At a moment of much debate about the status of global contemporary art, this exhibition examines how artworks drawn from the contemporary collection of Patricia Phelps de Cisneros navigate this complex issue by embracing appropriative strategies for making art. The appropriative act enables the artists in this exhibition to confound conventions of time and space and question narratives of history, art, and progress. By repeating and copying art historical and archival sources, literary texts, and objects made far away and long ago, they collapse distance as near and far or “here” and “there.” In one way or another, all these artists are intervening, inserting themselves, repeating some type of source. If they are all devoted to repeating already extant works and images, they are also dedicated to exploring the cracks, the potential veins of growth and expansion, exploration and discovery, that always existed within the “originals.”

Featuring: Jonathas de Andrade, Armando Andrade Tudela, Juan Carlos Araujo, Waltercio Caldas, Mariana Castillo Deball, Elena Damiani, Josefina Guilisasti, Leandro Katz, Jorge Macchi, Leticia Obeid, Dario Robleto, José Antonio Suárez Londoño, Christian Vinck

Curated by Prof. Harper Montgomery with Hunter MA and MFA Students enrolled in the Advanced Curatorial Certificate.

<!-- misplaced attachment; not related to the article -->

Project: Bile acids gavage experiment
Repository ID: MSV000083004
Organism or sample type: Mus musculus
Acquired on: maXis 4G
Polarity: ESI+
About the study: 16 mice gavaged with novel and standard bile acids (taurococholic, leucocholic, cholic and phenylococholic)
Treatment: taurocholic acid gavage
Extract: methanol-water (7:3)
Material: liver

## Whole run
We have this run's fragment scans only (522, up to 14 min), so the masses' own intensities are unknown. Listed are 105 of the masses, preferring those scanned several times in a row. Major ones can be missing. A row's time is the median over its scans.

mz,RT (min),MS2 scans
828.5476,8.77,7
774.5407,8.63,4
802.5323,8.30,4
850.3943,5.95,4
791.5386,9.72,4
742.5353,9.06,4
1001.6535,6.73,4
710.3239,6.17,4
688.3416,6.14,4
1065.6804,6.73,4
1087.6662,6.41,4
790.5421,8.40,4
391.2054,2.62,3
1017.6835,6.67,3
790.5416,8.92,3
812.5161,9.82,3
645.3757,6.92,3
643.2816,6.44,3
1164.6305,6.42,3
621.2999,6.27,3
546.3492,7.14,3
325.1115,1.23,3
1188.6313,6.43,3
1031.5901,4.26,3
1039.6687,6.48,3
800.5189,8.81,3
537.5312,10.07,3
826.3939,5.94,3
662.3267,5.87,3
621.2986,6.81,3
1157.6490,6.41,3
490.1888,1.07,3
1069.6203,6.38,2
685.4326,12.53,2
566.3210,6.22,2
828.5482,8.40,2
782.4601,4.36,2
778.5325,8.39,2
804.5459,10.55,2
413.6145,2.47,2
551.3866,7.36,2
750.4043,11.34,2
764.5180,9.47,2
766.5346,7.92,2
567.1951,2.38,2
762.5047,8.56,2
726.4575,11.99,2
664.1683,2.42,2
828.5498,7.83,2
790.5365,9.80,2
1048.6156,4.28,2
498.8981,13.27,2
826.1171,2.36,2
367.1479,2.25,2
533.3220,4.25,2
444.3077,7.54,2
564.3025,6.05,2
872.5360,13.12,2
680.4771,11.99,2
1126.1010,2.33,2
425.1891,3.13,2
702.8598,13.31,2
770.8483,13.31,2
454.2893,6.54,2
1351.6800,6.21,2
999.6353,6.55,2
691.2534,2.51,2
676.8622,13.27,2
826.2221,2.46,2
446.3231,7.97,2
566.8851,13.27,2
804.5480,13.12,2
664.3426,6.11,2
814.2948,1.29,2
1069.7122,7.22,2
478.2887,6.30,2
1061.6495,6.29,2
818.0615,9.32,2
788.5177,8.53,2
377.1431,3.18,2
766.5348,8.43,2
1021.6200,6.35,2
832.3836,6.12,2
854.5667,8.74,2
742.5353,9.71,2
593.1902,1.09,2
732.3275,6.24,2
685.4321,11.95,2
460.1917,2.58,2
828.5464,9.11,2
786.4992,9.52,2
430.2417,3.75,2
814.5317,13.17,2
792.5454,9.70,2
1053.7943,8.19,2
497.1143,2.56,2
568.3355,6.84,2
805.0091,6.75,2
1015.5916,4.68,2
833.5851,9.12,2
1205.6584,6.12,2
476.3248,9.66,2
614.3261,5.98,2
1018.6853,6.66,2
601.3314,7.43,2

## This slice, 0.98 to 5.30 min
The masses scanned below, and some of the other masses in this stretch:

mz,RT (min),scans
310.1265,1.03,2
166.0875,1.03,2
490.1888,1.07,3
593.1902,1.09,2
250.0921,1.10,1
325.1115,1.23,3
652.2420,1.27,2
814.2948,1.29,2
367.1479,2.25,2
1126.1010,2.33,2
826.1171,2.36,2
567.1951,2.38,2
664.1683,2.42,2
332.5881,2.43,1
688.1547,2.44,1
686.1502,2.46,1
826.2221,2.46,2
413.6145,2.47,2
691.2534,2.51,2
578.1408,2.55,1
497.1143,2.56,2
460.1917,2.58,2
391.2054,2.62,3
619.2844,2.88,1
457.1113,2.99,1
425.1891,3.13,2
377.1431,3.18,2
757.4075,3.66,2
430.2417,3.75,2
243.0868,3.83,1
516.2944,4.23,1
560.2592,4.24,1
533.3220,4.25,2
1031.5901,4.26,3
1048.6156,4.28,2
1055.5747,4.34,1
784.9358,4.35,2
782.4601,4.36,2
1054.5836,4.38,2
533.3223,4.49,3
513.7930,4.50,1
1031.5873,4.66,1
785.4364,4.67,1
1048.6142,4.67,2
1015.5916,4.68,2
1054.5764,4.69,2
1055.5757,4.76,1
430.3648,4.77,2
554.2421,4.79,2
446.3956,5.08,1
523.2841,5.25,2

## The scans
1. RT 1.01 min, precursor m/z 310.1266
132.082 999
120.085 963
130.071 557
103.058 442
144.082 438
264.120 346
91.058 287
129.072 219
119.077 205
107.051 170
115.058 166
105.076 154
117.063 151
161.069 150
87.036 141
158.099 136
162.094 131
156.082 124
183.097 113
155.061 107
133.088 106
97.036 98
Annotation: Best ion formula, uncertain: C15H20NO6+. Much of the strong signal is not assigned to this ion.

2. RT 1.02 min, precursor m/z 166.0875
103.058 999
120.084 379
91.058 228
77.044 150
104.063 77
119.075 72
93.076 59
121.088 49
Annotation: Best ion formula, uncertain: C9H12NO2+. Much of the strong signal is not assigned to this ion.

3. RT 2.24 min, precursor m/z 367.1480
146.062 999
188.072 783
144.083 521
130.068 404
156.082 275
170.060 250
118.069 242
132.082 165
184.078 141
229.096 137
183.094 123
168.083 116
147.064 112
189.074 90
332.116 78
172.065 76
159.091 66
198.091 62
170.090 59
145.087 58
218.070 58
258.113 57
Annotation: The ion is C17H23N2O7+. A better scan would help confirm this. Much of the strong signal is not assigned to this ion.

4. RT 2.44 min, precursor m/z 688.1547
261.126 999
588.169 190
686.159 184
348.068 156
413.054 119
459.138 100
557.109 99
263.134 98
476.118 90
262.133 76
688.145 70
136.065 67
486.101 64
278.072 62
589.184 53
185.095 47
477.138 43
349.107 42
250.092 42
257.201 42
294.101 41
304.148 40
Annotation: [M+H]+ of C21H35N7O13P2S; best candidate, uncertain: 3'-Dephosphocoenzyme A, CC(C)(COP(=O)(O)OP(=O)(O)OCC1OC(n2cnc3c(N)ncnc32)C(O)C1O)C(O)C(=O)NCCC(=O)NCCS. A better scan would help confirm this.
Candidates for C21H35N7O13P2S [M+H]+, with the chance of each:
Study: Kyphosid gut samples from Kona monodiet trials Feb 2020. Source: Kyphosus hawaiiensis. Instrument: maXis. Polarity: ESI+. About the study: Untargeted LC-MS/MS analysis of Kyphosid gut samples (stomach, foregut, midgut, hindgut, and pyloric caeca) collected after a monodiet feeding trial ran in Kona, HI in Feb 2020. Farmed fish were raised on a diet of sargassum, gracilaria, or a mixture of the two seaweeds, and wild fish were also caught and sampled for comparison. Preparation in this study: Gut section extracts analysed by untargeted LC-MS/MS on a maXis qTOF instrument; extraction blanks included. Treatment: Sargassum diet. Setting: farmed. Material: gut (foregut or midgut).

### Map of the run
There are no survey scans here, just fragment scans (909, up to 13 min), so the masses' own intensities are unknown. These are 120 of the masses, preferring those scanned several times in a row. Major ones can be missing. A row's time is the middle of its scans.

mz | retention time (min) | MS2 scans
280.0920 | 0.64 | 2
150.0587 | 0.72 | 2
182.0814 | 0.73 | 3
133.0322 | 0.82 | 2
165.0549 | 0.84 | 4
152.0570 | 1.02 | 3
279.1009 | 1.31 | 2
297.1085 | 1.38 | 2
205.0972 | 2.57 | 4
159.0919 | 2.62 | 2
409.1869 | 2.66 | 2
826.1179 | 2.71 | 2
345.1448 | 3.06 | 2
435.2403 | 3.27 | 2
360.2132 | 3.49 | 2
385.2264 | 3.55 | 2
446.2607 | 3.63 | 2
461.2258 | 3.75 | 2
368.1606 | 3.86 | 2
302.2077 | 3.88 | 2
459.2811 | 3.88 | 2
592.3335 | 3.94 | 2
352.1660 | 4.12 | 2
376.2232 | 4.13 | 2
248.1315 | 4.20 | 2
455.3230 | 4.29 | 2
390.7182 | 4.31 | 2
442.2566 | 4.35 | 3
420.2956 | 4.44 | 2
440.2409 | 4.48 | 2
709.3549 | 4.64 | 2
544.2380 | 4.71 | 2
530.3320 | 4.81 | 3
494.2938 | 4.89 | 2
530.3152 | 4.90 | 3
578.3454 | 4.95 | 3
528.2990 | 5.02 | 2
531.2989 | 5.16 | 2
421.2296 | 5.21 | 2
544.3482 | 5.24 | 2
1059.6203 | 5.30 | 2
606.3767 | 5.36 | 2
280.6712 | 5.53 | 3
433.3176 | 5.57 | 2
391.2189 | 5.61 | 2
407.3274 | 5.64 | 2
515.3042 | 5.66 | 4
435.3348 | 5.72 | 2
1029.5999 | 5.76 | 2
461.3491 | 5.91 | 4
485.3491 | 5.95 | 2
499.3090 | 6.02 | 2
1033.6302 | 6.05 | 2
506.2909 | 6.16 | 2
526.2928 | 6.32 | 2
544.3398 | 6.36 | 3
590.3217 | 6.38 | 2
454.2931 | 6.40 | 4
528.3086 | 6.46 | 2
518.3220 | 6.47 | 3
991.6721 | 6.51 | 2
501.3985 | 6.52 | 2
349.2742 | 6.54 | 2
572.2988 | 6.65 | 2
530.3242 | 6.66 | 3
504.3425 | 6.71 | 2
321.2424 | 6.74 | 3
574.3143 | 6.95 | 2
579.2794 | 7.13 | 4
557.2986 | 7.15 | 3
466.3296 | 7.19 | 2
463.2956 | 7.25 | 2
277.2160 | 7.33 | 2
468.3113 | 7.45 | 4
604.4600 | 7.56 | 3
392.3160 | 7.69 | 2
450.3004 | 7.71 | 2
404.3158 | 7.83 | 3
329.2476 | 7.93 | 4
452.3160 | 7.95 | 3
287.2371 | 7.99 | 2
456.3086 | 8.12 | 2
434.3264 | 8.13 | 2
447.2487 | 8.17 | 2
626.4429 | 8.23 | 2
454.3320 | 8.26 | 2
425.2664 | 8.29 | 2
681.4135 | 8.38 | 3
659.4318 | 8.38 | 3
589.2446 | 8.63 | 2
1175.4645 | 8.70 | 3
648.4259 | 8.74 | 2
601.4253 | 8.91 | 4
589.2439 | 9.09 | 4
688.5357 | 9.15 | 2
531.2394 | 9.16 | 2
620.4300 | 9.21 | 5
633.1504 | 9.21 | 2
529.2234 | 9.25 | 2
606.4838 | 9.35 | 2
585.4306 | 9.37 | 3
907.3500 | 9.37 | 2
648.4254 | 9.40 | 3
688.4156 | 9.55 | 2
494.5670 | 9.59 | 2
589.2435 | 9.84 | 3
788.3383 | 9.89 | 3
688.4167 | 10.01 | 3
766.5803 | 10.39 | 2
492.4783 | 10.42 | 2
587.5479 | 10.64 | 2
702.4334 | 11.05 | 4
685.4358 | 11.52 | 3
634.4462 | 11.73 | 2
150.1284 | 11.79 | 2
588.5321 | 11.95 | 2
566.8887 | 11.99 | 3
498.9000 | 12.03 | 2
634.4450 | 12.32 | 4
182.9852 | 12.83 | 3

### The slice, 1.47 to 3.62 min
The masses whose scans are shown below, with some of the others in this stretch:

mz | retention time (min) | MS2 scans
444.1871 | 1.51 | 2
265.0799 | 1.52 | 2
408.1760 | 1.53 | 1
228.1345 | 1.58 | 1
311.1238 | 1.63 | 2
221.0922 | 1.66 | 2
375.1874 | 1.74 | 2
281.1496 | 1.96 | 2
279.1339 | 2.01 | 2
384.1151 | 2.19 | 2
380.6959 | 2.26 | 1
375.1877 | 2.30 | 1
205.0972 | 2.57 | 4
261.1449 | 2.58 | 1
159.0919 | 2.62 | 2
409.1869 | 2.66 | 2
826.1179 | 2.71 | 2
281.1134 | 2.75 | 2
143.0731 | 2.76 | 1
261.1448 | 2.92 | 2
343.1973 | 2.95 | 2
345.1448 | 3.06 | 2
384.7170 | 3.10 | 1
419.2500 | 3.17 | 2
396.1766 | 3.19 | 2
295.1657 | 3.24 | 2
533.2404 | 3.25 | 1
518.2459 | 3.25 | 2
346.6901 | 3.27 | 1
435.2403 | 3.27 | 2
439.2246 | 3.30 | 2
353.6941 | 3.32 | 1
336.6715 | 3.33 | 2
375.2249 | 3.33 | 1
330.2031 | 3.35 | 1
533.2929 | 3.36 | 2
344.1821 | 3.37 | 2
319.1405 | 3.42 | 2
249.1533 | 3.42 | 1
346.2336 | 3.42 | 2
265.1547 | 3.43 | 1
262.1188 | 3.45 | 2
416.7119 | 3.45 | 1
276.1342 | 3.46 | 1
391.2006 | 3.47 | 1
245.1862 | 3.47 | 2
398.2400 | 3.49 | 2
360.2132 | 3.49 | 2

Madeline Hollander, Sean Raspet, Sam Lewitt at The Artist’s Institute

132 East 65th Street
New York, NY

Through May 25

Madeline Hollander’s New Max will be performed every Saturday from 2-6pm.

This spring, the Artist’s Institute’s program brings us closer to the surprising, unstable, and powerful capacities of matter. In the physical sciences and economics, we sometimes call this kind of work energetics―the study of the way that energy flows through a system. For the art field, an emphasis on energetics reorients aesthetics to material expression, sometimes a material expression that exceeds that of the artist’s own imagination or will. Through artworks, talks, and other events this spring, the Institute’s fellows are engaging with energy as an animating force. Energy has the capacity to synthesize molecules. Energy heats up a room.